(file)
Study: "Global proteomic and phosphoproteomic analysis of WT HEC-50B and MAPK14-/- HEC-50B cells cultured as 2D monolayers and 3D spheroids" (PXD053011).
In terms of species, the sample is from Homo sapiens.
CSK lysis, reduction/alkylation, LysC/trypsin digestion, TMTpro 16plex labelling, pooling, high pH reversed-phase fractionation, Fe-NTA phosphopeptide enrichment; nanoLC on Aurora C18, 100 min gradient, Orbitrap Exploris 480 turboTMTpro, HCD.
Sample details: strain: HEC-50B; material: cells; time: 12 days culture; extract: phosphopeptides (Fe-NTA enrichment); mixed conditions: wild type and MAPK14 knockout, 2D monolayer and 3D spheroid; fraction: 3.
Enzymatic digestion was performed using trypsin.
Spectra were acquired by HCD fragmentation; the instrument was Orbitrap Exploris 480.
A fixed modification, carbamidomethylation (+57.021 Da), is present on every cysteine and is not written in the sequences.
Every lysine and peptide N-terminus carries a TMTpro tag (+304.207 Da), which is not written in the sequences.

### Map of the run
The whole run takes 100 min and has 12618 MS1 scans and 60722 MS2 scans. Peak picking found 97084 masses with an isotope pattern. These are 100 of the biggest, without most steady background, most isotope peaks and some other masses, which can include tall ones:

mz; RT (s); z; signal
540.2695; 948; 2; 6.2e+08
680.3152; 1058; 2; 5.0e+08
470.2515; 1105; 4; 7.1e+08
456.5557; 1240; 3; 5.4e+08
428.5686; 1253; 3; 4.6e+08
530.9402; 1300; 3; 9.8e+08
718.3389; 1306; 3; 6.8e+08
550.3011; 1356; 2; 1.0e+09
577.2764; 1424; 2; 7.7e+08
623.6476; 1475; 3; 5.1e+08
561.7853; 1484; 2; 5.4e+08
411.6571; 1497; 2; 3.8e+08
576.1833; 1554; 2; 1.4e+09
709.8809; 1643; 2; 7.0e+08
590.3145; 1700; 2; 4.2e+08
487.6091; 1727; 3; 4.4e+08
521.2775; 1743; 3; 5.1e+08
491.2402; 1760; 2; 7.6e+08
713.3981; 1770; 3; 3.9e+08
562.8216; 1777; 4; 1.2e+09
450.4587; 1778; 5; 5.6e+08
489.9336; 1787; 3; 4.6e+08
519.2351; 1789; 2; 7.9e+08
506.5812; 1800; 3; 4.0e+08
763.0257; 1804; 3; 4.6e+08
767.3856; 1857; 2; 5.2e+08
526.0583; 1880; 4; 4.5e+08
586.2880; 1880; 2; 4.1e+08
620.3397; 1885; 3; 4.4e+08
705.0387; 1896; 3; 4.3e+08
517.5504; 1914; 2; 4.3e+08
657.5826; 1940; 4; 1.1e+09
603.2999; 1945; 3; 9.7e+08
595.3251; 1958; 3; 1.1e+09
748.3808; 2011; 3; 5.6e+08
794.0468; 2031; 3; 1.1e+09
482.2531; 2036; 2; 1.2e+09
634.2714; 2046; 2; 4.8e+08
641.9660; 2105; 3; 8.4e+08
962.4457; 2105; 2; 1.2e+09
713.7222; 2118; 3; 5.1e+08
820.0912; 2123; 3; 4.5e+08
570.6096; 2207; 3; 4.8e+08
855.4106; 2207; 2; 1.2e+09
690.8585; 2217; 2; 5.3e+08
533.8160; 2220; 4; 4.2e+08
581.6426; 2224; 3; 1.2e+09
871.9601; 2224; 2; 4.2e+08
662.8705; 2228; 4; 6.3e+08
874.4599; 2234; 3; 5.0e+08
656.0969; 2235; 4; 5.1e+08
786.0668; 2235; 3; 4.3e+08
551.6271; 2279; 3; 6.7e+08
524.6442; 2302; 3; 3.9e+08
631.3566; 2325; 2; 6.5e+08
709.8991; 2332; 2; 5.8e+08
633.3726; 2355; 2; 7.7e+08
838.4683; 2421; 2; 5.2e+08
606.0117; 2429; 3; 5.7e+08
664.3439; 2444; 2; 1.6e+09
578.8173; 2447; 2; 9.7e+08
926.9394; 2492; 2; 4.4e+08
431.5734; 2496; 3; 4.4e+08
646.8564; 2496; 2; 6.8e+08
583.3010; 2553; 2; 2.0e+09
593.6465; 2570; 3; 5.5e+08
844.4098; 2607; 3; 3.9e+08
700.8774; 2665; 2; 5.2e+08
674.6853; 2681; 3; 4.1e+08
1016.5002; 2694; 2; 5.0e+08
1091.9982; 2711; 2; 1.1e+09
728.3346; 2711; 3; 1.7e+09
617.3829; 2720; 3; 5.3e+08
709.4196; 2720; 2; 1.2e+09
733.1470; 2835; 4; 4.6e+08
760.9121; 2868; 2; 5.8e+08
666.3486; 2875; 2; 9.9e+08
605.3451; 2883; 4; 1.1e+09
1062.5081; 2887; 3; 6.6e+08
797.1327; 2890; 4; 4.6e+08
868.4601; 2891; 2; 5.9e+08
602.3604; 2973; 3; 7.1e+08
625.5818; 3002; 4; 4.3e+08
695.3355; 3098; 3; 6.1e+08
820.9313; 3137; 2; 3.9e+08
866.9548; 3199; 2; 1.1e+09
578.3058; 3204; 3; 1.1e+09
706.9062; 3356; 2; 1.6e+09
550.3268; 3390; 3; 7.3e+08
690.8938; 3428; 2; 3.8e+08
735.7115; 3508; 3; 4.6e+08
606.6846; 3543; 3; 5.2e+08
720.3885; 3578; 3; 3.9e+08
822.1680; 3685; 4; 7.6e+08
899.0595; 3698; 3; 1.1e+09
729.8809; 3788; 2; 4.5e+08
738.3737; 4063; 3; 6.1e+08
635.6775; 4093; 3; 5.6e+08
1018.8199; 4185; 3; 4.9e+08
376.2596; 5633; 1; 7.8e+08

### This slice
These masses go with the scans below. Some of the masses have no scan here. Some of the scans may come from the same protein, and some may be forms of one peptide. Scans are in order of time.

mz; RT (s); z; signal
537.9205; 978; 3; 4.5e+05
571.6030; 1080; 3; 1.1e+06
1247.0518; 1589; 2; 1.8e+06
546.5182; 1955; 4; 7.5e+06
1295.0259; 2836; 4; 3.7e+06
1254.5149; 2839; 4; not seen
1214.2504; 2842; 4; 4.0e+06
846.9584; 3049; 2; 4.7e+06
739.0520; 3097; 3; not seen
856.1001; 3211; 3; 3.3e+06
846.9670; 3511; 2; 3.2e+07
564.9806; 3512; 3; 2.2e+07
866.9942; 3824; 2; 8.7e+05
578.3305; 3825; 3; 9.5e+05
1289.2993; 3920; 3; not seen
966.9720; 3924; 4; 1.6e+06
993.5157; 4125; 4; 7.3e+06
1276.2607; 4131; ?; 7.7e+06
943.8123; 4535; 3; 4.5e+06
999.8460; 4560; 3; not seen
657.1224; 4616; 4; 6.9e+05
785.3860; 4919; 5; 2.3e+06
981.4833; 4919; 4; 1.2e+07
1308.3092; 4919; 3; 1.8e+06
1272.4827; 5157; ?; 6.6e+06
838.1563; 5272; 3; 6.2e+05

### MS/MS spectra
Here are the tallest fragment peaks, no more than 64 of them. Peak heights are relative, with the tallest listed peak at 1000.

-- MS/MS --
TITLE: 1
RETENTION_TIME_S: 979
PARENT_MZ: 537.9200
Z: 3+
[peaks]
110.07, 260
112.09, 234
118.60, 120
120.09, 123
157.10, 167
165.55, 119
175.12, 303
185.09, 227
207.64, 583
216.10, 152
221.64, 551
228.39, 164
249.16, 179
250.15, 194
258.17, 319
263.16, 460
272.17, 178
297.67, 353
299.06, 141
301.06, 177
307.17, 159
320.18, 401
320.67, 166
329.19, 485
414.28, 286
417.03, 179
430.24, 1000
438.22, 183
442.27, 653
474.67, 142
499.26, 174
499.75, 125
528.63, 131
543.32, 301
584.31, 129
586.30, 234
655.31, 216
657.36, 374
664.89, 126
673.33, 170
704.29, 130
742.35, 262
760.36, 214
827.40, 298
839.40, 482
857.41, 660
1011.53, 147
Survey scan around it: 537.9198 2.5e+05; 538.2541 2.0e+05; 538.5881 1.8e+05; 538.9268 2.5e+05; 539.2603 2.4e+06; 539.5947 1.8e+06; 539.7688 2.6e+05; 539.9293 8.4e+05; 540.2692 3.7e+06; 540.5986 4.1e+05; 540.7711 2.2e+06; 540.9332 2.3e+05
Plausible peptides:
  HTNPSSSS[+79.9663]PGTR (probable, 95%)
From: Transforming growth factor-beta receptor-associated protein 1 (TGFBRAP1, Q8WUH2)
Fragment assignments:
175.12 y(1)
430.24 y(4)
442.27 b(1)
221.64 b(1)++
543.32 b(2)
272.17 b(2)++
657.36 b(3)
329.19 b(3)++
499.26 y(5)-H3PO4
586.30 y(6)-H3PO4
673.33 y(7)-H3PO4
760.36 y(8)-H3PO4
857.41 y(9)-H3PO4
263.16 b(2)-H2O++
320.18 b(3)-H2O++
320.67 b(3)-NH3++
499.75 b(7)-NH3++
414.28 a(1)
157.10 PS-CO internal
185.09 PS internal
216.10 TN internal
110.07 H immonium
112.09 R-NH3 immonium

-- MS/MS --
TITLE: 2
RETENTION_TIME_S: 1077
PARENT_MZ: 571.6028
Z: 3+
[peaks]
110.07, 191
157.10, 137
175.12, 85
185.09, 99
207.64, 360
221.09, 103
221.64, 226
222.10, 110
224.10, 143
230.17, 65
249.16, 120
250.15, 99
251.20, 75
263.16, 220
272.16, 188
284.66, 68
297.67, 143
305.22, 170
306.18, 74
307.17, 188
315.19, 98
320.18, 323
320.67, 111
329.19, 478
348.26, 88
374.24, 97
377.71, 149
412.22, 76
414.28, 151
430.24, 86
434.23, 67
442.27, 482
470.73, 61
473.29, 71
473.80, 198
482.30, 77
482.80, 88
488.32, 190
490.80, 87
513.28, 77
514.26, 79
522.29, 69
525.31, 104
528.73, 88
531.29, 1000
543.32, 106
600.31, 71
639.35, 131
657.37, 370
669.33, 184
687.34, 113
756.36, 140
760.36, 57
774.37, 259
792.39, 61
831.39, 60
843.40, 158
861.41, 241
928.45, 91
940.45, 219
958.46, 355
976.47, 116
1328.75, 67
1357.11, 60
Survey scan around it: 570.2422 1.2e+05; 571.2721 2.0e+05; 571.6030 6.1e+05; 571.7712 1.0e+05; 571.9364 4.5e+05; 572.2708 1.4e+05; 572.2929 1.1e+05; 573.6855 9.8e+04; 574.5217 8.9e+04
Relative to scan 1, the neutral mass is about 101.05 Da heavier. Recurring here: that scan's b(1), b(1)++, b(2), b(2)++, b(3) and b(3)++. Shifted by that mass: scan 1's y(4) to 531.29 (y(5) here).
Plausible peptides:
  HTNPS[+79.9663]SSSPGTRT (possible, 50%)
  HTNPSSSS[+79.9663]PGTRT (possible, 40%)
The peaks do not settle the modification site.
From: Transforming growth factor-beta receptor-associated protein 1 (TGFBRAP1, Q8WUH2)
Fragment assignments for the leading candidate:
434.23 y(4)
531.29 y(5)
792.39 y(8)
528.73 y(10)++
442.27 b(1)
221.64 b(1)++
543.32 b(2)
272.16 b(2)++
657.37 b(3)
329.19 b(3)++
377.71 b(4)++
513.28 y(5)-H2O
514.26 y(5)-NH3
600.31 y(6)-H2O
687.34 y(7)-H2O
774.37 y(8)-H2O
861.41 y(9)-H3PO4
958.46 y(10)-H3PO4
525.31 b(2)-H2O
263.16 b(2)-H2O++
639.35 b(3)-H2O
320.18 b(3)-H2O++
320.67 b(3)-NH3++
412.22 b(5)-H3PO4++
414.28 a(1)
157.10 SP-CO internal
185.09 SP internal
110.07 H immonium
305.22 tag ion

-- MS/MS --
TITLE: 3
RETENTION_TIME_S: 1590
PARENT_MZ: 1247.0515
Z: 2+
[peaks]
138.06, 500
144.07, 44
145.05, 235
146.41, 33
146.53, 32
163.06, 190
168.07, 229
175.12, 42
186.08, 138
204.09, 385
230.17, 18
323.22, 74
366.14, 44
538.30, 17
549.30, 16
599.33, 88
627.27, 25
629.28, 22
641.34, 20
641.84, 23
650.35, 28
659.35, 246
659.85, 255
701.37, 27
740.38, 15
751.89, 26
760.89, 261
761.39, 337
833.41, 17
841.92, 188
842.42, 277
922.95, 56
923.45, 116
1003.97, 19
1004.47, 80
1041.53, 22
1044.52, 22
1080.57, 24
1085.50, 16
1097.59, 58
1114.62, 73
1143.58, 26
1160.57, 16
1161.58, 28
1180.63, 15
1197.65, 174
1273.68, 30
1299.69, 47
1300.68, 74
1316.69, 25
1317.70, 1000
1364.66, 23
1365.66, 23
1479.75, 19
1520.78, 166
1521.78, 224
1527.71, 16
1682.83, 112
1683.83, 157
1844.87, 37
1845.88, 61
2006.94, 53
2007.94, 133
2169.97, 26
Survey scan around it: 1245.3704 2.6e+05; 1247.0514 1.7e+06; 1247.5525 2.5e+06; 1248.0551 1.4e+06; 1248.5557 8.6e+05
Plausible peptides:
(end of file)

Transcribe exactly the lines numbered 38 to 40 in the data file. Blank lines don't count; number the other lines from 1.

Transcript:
526.0583; 1880; 4; 4.5e+08
586.2880; 1880; 2; 4.1e+08
620.3397; 1885; 3; 4.4e+08